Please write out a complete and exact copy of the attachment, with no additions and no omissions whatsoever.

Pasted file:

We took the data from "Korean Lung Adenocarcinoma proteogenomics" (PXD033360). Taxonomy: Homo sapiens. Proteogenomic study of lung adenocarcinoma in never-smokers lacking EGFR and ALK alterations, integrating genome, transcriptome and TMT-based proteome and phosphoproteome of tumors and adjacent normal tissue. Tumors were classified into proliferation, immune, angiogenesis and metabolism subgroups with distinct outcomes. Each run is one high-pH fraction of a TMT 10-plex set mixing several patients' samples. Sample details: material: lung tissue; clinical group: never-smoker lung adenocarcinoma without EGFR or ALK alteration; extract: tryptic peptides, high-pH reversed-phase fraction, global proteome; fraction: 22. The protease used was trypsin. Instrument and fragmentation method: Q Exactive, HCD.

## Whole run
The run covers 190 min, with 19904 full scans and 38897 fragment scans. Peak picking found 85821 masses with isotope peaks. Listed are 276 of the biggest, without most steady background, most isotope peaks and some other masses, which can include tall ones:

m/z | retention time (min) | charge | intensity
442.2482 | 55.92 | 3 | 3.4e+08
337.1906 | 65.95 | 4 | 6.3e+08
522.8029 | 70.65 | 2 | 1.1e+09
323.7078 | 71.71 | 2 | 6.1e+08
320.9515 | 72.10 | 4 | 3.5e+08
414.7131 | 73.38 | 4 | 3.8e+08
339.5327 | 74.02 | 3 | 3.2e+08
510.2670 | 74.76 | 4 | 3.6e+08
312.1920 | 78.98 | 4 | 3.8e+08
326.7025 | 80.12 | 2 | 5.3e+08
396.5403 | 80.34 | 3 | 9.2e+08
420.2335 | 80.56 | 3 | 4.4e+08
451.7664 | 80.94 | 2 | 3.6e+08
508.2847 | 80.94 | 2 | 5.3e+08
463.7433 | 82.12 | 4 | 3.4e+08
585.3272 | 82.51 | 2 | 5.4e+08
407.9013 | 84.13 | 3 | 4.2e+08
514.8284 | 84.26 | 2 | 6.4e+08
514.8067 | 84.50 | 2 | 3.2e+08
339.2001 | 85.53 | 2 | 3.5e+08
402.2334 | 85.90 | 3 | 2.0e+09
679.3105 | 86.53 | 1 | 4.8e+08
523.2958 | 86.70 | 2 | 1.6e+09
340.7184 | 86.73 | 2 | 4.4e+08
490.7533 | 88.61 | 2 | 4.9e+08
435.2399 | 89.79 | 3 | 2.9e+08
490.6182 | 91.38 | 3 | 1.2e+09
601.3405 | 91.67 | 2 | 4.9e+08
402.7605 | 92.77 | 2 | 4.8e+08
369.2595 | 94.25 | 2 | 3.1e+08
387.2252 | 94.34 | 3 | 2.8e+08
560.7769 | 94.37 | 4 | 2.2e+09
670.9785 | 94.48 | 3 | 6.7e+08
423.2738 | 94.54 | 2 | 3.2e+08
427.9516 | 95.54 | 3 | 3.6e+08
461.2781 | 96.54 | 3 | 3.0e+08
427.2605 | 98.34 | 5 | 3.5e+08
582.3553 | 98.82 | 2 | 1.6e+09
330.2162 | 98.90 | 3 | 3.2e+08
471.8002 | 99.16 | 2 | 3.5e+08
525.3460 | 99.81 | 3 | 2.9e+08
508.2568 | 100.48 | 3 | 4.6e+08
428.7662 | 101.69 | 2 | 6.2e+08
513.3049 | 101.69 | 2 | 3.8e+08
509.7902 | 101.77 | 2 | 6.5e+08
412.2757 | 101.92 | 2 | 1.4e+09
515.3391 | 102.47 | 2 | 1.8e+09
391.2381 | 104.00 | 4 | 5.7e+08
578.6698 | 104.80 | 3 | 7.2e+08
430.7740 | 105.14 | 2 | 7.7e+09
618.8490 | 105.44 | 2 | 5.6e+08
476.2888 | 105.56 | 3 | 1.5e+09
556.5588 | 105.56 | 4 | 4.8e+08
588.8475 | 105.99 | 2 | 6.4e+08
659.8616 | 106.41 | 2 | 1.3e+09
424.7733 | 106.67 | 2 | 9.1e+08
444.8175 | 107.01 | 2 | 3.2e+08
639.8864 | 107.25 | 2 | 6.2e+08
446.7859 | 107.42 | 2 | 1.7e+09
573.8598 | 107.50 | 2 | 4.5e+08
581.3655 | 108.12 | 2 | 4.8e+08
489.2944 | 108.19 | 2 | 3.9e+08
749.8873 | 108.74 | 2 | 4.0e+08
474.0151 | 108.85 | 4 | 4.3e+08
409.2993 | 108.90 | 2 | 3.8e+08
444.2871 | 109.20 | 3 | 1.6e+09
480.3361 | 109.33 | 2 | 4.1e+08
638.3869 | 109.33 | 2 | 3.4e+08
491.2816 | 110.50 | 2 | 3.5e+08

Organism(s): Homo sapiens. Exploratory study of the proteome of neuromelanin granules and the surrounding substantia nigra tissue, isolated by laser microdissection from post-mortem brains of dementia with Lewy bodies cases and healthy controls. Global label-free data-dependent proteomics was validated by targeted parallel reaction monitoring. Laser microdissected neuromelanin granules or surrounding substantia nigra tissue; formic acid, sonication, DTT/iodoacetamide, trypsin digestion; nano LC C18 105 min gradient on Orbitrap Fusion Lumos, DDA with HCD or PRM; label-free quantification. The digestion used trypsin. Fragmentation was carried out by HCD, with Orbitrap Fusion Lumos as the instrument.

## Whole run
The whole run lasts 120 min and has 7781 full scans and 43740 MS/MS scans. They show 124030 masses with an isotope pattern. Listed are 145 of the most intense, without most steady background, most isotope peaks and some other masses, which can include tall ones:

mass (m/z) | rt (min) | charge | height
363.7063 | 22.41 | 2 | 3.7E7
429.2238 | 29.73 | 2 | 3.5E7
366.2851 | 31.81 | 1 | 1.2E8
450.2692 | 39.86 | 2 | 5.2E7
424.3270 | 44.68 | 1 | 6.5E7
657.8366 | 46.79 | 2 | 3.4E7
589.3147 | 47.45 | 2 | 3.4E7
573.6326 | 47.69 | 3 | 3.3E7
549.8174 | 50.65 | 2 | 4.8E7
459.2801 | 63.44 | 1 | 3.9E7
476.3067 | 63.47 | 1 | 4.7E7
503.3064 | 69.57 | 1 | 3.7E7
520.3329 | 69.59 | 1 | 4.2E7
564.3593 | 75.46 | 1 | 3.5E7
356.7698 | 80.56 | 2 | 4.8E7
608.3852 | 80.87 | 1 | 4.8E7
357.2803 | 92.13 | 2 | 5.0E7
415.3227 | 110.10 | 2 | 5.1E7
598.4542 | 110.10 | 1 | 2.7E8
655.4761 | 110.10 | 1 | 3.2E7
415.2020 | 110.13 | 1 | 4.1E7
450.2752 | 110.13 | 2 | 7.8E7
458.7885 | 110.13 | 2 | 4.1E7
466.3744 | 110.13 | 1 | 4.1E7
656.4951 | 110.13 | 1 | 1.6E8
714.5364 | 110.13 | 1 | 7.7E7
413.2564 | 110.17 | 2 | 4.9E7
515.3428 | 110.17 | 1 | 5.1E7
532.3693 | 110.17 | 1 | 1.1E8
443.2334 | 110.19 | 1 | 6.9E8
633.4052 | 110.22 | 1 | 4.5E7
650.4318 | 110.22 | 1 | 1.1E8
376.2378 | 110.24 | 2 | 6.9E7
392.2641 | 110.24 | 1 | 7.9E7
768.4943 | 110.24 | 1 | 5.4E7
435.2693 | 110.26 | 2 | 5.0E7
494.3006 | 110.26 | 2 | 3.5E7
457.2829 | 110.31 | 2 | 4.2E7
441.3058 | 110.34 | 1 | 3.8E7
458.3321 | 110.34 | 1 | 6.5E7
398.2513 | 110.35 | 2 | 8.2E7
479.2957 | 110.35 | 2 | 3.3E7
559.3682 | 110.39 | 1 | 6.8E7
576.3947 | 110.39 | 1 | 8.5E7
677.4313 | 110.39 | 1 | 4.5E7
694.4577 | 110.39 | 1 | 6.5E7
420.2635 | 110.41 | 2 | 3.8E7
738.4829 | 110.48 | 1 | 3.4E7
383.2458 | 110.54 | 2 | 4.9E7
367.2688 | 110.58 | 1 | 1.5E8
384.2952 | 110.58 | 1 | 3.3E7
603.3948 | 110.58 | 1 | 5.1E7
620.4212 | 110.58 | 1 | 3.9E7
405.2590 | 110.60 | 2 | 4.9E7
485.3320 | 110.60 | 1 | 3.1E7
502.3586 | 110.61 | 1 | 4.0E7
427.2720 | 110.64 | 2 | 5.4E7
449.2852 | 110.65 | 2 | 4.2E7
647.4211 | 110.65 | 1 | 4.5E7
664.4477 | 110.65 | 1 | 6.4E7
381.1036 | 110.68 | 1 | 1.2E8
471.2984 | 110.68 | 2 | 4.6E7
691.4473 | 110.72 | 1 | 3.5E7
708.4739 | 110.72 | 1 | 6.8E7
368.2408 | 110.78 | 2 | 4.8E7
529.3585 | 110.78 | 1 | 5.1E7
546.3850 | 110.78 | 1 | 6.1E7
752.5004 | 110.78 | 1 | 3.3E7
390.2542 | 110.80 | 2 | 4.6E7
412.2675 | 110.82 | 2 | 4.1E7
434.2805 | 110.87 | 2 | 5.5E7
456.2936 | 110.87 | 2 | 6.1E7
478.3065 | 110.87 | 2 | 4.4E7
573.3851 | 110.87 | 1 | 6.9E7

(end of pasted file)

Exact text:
We took the data from "Korean Lung Adenocarcinoma proteogenomics" (PXD033360). Taxonomy: Homo sapiens. Proteogenomic study of lung adenocarcinoma in never-smokers lacking EGFR and ALK alterations, integrating genome, transcriptome and TMT-based proteome and phosphoproteome of tumors and adjacent normal tissue. Tumors were classified into proliferation, immune, angiogenesis and metabolism subgroups with distinct outcomes. Each run is one high-pH fraction of a TMT 10-plex set mixing several patients' samples. Sample details: material: lung tissue; clinical group: never-smoker lung adenocarcinoma without EGFR or ALK alteration; extract: tryptic peptides, high-pH reversed-phase fraction, global proteome; fraction: 22. The protease used was trypsin. Instrument and fragmentation method: Q Exactive, HCD.

## Whole run
The run covers 190 min, with 19904 full scans and 38897 fragment scans. Peak picking found 85821 masses with isotope peaks. Listed are 276 of the biggest, without most steady background, most isotope peaks and some other masses, which can include tall ones:

m/z | retention time (min) | charge | intensity
442.2482 | 55.92 | 3 | 3.4e+08
337.1906 | 65.95 | 4 | 6.3e+08
522.8029 | 70.65 | 2 | 1.1e+09
323.7078 | 71.71 | 2 | 6.1e+08
320.9515 | 72.10 | 4 | 3.5e+08
414.7131 | 73.38 | 4 | 3.8e+08
339.5327 | 74.02 | 3 | 3.2e+08
510.2670 | 74.76 | 4 | 3.6e+08
312.1920 | 78.98 | 4 | 3.8e+08
326.7025 | 80.12 | 2 | 5.3e+08
396.5403 | 80.34 | 3 | 9.2e+08
420.2335 | 80.56 | 3 | 4.4e+08
451.7664 | 80.94 | 2 | 3.6e+08
508.2847 | 80.94 | 2 | 5.3e+08
463.7433 | 82.12 | 4 | 3.4e+08
585.3272 | 82.51 | 2 | 5.4e+08
407.9013 | 84.13 | 3 | 4.2e+08
514.8284 | 84.26 | 2 | 6.4e+08
514.8067 | 84.50 | 2 | 3.2e+08
339.2001 | 85.53 | 2 | 3.5e+08
402.2334 | 85.90 | 3 | 2.0e+09
679.3105 | 86.53 | 1 | 4.8e+08
523.2958 | 86.70 | 2 | 1.6e+09
340.7184 | 86.73 | 2 | 4.4e+08
490.7533 | 88.61 | 2 | 4.9e+08
435.2399 | 89.79 | 3 | 2.9e+08
490.6182 | 91.38 | 3 | 1.2e+09
601.3405 | 91.67 | 2 | 4.9e+08
402.7605 | 92.77 | 2 | 4.8e+08
369.2595 | 94.25 | 2 | 3.1e+08
387.2252 | 94.34 | 3 | 2.8e+08
560.7769 | 94.37 | 4 | 2.2e+09
670.9785 | 94.48 | 3 | 6.7e+08
423.2738 | 94.54 | 2 | 3.2e+08
427.9516 | 95.54 | 3 | 3.6e+08
461.2781 | 96.54 | 3 | 3.0e+08
427.2605 | 98.34 | 5 | 3.5e+08
582.3553 | 98.82 | 2 | 1.6e+09
330.2162 | 98.90 | 3 | 3.2e+08
471.8002 | 99.16 | 2 | 3.5e+08
525.3460 | 99.81 | 3 | 2.9e+08
508.2568 | 100.48 | 3 | 4.6e+08
428.7662 | 101.69 | 2 | 6.2e+08
513.3049 | 101.69 | 2 | 3.8e+08
509.7902 | 101.77 | 2 | 6.5e+08
412.2757 | 101.92 | 2 | 1.4e+09
515.3391 | 102.47 | 2 | 1.8e+09
391.2381 | 104.00 | 4 | 5.7e+08
578.6698 | 104.80 | 3 | 7.2e+08
430.7740 | 105.14 | 2 | 7.7e+09
618.8490 | 105.44 | 2 | 5.6e+08
476.2888 | 105.56 | 3 | 1.5e+09
556.5588 | 105.56 | 4 | 4.8e+08
588.8475 | 105.99 | 2 | 6.4e+08
659.8616 | 106.41 | 2 | 1.3e+09
424.7733 | 106.67 | 2 | 9.1e+08
444.8175 | 107.01 | 2 | 3.2e+08
639.8864 | 107.25 | 2 | 6.2e+08
446.7859 | 107.42 | 2 | 1.7e+09
573.8598 | 107.50 | 2 | 4.5e+08
581.3655 | 108.12 | 2 | 4.8e+08
489.2944 | 108.19 | 2 | 3.9e+08
749.8873 | 108.74 | 2 | 4.0e+08
474.0151 | 108.85 | 4 | 4.3e+08
409.2993 | 108.90 | 2 | 3.8e+08
444.2871 | 109.20 | 3 | 1.6e+09
480.3361 | 109.33 | 2 | 4.1e+08
638.3869 | 109.33 | 2 | 3.4e+08
491.2816 | 110.50 | 2 | 3.5e+08

Organism(s): Homo sapiens. Exploratory study of the proteome of neuromelanin granules and the surrounding substantia nigra tissue, isolated by laser microdissection from post-mortem brains of dementia with Lewy bodies cases and healthy controls. Global label-free data-dependent proteomics was validated by targeted parallel reaction monitoring. Laser microdissected neuromelanin granules or surrounding substantia nigra tissue; formic acid, sonication, DTT/iodoacetamide, trypsin digestion; nano LC C18 105 min gradient on Orbitrap Fusion Lumos, DDA with HCD or PRM; label-free quantification. The digestion used trypsin. Fragmentation was carried out by HCD, with Orbitrap Fusion Lumos as the instrument.

## Whole run
The whole run lasts 120 min and has 7781 full scans and 43740 MS/MS scans. They show 124030 masses with an isotope pattern. Listed are 145 of the most intense, without most steady background, most isotope peaks and some other masses, which can include tall ones:

mass (m/z) | rt (min) | charge | height
363.7063 | 22.41 | 2 | 3.7E7
429.2238 | 29.73 | 2 | 3.5E7
366.2851 | 31.81 | 1 | 1.2E8
450.2692 | 39.86 | 2 | 5.2E7
424.3270 | 44.68 | 1 | 6.5E7
657.8366 | 46.79 | 2 | 3.4E7
589.3147 | 47.45 | 2 | 3.4E7
573.6326 | 47.69 | 3 | 3.3E7
549.8174 | 50.65 | 2 | 4.8E7
459.2801 | 63.44 | 1 | 3.9E7
476.3067 | 63.47 | 1 | 4.7E7
503.3064 | 69.57 | 1 | 3.7E7
520.3329 | 69.59 | 1 | 4.2E7
564.3593 | 75.46 | 1 | 3.5E7
356.7698 | 80.56 | 2 | 4.8E7
608.3852 | 80.87 | 1 | 4.8E7
357.2803 | 92.13 | 2 | 5.0E7
415.3227 | 110.10 | 2 | 5.1E7
598.4542 | 110.10 | 1 | 2.7E8
655.4761 | 110.10 | 1 | 3.2E7
415.2020 | 110.13 | 1 | 4.1E7
450.2752 | 110.13 | 2 | 7.8E7
458.7885 | 110.13 | 2 | 4.1E7
466.3744 | 110.13 | 1 | 4.1E7
656.4951 | 110.13 | 1 | 1.6E8
714.5364 | 110.13 | 1 | 7.7E7
413.2564 | 110.17 | 2 | 4.9E7
515.3428 | 110.17 | 1 | 5.1E7
532.3693 | 110.17 | 1 | 1.1E8
443.2334 | 110.19 | 1 | 6.9E8
633.4052 | 110.22 | 1 | 4.5E7
650.4318 | 110.22 | 1 | 1.1E8
376.2378 | 110.24 | 2 | 6.9E7
392.2641 | 110.24 | 1 | 7.9E7
768.4943 | 110.24 | 1 | 5.4E7
435.2693 | 110.26 | 2 | 5.0E7
494.3006 | 110.26 | 2 | 3.5E7
457.2829 | 110.31 | 2 | 4.2E7
441.3058 | 110.34 | 1 | 3.8E7
458.3321 | 110.34 | 1 | 6.5E7
398.2513 | 110.35 | 2 | 8.2E7
479.2957 | 110.35 | 2 | 3.3E7
559.3682 | 110.39 | 1 | 6.8E7
576.3947 | 110.39 | 1 | 8.5E7
677.4313 | 110.39 | 1 | 4.5E7
694.4577 | 110.39 | 1 | 6.5E7
420.2635 | 110.41 | 2 | 3.8E7
738.4829 | 110.48 | 1 | 3.4E7
383.2458 | 110.54 | 2 | 4.9E7
367.2688 | 110.58 | 1 | 1.5E8
384.2952 | 110.58 | 1 | 3.3E7
603.3948 | 110.58 | 1 | 5.1E7
620.4212 | 110.58 | 1 | 3.9E7
405.2590 | 110.60 | 2 | 4.9E7
485.3320 | 110.60 | 1 | 3.1E7
502.3586 | 110.61 | 1 | 4.0E7
427.2720 | 110.64 | 2 | 5.4E7
449.2852 | 110.65 | 2 | 4.2E7
647.4211 | 110.65 | 1 | 4.5E7
664.4477 | 110.65 | 1 | 6.4E7
381.1036 | 110.68 | 1 | 1.2E8
471.2984 | 110.68 | 2 | 4.6E7
691.4473 | 110.72 | 1 | 3.5E7
708.4739 | 110.72 | 1 | 6.8E7
368.2408 | 110.78 | 2 | 4.8E7
529.3585 | 110.78 | 1 | 5.1E7
546.3850 | 110.78 | 1 | 6.1E7
752.5004 | 110.78 | 1 | 3.3E7
390.2542 | 110.80 | 2 | 4.6E7
412.2675 | 110.82 | 2 | 4.1E7
434.2805 | 110.87 | 2 | 5.5E7
456.2936 | 110.87 | 2 | 6.1E7
478.3065 | 110.87 | 2 | 4.4E7
573.3851 | 110.87 | 1 | 6.9E7